NEWBORN - Johnston Family Farm in Newborn has recalled 248 gallons of skim milk with the sell-by date of Sept. 16.
The voluntary recall followed routine laboratory testing by the Georgia Department of Agriculture that revealed the product had not been properly pasteurized. Pasteurization heats milk to eliminate harmful bacteria.
Owner Russell Johnston said trace amounts of a naturally occurring enzyme called phosphatase was found in the milk. Phosphatase breaks down during pasteurization, so the discovery indicated the milk did not meet legal pasteurization requirements. Phosphatase breaks down at 140 degrees but can recombine at 145 degrees, he said, so the milk may have somehow overheated a bit, he said.
Johnston said all of the milk has been sold and likely consumed by this time.
"We just want to reassure everybody if you got that milk there's absolutely nothing wrong with it, but we encourage you to pour it out just to be on the safe side," he said. "I've got half a gallon of it in my refrigerator and it hasn't hurt me."
The Georgia Department of Agriculture stated in a press release that the milk has not been found to contain any kind of pathogens, and the recall has been issued as a precaution. No illnesses have been reported thus far in connection with the milk.
The product was sold in gallon and half-gallon containers at Whole Foods, Yogurberry and Sevananda Natural Foods Market in Atlanta; Two Story Coffehouse, Daily Groceries Co-op and Athens Locally Grown in Athens; Alon's Bakery and Market in Dunwoody; at farmer's markets in the Atlanta area and at the dairy in Newborn.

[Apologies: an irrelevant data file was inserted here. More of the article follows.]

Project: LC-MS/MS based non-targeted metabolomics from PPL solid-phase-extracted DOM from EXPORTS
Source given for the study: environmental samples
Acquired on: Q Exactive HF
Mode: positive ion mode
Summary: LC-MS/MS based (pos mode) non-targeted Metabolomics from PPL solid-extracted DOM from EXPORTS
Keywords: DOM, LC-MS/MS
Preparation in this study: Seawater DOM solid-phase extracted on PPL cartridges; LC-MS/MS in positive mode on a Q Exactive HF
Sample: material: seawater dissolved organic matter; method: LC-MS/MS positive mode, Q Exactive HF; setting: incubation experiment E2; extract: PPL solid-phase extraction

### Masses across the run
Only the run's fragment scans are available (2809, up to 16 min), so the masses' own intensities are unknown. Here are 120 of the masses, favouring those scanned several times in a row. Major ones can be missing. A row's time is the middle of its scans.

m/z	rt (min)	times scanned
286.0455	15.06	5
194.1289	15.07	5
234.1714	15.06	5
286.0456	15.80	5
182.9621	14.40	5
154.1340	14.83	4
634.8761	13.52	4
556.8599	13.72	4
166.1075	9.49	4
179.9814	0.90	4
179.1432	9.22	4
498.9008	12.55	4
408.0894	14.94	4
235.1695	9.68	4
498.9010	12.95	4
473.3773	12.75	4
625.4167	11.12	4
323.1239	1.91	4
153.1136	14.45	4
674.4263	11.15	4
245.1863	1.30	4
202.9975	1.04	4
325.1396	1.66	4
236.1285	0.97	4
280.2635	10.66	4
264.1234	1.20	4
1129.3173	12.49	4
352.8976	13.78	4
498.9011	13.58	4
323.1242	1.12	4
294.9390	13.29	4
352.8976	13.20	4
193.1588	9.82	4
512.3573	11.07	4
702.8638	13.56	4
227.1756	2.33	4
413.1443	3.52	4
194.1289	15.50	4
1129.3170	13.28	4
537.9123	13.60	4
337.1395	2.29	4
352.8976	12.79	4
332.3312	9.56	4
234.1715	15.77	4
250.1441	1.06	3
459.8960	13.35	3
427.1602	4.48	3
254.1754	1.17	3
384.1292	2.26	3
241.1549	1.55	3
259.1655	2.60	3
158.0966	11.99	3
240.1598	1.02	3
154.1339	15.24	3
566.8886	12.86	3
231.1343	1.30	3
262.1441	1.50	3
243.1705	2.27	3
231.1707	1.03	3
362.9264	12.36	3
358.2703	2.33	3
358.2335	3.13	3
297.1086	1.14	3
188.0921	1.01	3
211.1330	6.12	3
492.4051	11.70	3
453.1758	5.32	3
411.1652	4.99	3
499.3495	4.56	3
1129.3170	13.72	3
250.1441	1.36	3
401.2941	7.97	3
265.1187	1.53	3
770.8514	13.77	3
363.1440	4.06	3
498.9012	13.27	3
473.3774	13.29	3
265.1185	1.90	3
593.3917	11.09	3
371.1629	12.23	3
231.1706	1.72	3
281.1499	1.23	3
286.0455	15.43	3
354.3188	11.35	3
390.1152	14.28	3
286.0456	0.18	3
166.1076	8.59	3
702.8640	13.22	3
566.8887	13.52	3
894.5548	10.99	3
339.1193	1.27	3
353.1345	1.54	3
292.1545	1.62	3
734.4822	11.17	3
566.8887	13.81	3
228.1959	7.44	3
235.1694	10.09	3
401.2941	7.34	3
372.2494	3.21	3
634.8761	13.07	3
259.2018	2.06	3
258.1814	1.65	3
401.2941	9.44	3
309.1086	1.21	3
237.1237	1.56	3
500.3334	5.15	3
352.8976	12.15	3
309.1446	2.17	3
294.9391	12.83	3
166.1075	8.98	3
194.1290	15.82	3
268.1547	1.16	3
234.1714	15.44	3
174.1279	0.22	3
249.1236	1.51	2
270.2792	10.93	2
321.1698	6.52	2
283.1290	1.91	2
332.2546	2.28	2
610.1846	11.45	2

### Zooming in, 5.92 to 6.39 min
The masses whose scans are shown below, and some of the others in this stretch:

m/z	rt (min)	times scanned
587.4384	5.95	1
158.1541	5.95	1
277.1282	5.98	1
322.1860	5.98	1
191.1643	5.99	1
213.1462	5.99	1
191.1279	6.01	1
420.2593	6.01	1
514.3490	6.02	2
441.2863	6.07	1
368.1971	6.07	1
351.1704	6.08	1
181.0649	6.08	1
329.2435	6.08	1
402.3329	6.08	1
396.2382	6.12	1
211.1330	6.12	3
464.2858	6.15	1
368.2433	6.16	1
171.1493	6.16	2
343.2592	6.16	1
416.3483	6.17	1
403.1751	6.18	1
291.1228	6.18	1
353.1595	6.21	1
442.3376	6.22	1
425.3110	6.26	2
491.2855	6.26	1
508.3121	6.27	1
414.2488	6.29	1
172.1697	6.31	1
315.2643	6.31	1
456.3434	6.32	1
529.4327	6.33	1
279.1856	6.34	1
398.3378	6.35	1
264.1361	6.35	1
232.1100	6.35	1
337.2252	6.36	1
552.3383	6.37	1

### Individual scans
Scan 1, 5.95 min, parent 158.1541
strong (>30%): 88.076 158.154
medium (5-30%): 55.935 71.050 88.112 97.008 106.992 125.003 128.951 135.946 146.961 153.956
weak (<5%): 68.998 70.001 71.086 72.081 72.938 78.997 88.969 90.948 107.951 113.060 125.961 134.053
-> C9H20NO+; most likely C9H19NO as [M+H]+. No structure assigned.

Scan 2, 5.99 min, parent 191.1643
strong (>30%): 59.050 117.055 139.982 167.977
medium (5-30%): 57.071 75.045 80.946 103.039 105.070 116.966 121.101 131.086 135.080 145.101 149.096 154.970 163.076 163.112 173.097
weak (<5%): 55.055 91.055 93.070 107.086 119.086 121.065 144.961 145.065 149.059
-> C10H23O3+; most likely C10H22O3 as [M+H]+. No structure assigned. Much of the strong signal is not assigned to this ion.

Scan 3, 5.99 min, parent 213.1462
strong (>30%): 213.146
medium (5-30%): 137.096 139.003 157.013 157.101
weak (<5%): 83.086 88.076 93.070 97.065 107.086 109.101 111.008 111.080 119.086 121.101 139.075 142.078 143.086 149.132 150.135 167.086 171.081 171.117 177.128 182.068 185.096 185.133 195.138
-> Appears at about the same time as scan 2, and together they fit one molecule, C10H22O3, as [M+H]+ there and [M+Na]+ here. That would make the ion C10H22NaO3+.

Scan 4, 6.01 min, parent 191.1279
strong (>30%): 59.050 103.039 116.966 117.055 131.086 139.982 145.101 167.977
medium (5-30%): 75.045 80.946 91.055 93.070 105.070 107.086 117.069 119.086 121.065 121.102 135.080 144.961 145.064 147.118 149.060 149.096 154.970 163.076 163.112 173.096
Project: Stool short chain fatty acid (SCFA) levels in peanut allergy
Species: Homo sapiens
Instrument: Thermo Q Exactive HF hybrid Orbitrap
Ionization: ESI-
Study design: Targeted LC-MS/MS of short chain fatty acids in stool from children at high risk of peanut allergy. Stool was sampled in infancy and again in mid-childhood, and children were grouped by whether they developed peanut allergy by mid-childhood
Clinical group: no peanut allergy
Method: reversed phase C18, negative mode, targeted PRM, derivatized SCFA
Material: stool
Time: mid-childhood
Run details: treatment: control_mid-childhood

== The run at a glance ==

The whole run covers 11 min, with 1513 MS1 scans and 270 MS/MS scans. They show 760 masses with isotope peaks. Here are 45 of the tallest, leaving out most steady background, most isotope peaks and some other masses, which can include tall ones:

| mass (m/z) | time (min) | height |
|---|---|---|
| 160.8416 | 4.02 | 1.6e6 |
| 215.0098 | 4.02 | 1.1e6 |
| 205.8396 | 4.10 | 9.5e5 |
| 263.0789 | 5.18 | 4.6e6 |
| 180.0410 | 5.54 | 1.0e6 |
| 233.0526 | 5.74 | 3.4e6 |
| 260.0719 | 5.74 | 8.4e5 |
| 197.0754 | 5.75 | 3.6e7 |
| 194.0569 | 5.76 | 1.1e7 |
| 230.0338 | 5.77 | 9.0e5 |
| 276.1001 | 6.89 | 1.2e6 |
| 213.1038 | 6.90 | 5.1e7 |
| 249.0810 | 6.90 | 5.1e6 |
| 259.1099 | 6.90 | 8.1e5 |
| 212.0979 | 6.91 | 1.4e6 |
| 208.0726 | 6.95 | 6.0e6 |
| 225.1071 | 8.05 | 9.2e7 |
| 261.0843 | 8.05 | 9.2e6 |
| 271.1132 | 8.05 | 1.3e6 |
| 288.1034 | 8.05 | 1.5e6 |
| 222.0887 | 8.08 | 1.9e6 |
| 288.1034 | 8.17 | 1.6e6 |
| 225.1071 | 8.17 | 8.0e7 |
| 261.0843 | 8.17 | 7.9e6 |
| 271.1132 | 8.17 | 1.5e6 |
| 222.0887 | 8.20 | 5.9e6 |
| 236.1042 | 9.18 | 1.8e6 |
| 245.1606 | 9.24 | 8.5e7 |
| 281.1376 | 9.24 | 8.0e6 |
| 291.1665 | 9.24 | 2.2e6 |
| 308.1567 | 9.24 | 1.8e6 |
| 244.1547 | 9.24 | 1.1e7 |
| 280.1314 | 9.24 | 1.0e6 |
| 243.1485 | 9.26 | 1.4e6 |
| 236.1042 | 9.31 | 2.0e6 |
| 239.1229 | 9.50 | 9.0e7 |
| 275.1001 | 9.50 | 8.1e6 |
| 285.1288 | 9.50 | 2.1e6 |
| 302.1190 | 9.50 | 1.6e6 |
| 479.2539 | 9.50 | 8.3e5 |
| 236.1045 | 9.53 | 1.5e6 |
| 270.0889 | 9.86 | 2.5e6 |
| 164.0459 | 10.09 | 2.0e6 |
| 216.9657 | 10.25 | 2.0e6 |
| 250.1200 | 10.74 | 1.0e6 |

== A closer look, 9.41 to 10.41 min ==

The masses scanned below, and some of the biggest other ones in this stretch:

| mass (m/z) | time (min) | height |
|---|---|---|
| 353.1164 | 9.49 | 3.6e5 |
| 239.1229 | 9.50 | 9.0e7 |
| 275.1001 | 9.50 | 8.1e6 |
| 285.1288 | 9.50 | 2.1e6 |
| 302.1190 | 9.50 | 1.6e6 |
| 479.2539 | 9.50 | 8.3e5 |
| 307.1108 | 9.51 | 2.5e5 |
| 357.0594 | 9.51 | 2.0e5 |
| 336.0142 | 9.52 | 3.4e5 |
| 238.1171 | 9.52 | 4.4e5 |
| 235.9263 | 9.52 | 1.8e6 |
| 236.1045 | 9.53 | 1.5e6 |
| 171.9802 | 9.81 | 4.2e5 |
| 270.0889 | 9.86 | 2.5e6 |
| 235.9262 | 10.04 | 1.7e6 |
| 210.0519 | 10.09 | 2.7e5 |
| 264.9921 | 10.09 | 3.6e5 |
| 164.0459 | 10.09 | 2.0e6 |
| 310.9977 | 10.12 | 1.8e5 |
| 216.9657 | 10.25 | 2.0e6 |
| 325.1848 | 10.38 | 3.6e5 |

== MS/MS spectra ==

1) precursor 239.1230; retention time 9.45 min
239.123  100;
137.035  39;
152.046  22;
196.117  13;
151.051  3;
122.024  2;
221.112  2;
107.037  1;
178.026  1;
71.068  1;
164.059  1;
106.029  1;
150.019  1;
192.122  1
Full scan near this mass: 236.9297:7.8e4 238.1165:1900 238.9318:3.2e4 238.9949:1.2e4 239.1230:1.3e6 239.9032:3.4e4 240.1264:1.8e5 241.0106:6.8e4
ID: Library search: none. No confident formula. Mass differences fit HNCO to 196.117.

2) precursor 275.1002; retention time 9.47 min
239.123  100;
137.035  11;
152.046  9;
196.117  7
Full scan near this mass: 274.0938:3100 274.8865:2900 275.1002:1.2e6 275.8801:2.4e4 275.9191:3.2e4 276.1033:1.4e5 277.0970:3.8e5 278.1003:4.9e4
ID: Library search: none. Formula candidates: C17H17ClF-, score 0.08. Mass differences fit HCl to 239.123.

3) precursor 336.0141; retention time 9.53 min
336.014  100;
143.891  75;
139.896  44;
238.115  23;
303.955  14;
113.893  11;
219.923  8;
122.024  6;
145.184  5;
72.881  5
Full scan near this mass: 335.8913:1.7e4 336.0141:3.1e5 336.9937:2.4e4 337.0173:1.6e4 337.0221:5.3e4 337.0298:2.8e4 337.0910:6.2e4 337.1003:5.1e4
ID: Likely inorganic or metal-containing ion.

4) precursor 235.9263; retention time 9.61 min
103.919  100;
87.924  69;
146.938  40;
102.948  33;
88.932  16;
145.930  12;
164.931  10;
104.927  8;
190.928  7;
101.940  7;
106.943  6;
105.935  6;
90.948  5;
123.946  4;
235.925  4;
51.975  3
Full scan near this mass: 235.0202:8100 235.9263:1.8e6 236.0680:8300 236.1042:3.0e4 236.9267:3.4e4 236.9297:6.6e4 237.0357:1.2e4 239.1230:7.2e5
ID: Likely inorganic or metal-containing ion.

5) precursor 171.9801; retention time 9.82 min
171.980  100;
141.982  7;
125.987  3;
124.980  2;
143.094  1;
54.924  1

Georgia Department of Agriculture sanitarians are checking to make sure the product has been removed from the shelves, but consumers who have purchased the products should return them to the place of purchase for a refund or discard them.
Johnston Family Farm also recalled skim milk and half-and-half products in March. According to the Department of Agriculture, air space temperature during pasteurization was not maintained throughout the entire pasteurization process. That recall affected only wholesalers, as the milk had not entered interstate commerce.
Johnston said the March recall was the result of a recorder, similar to an EKG machine, that keeps track of time and temperature during pasteurization running out of ink, leaving no record as legally required.
"We've been bottling milk for three years and I guess occasionally stuff like this is going to happen," he said.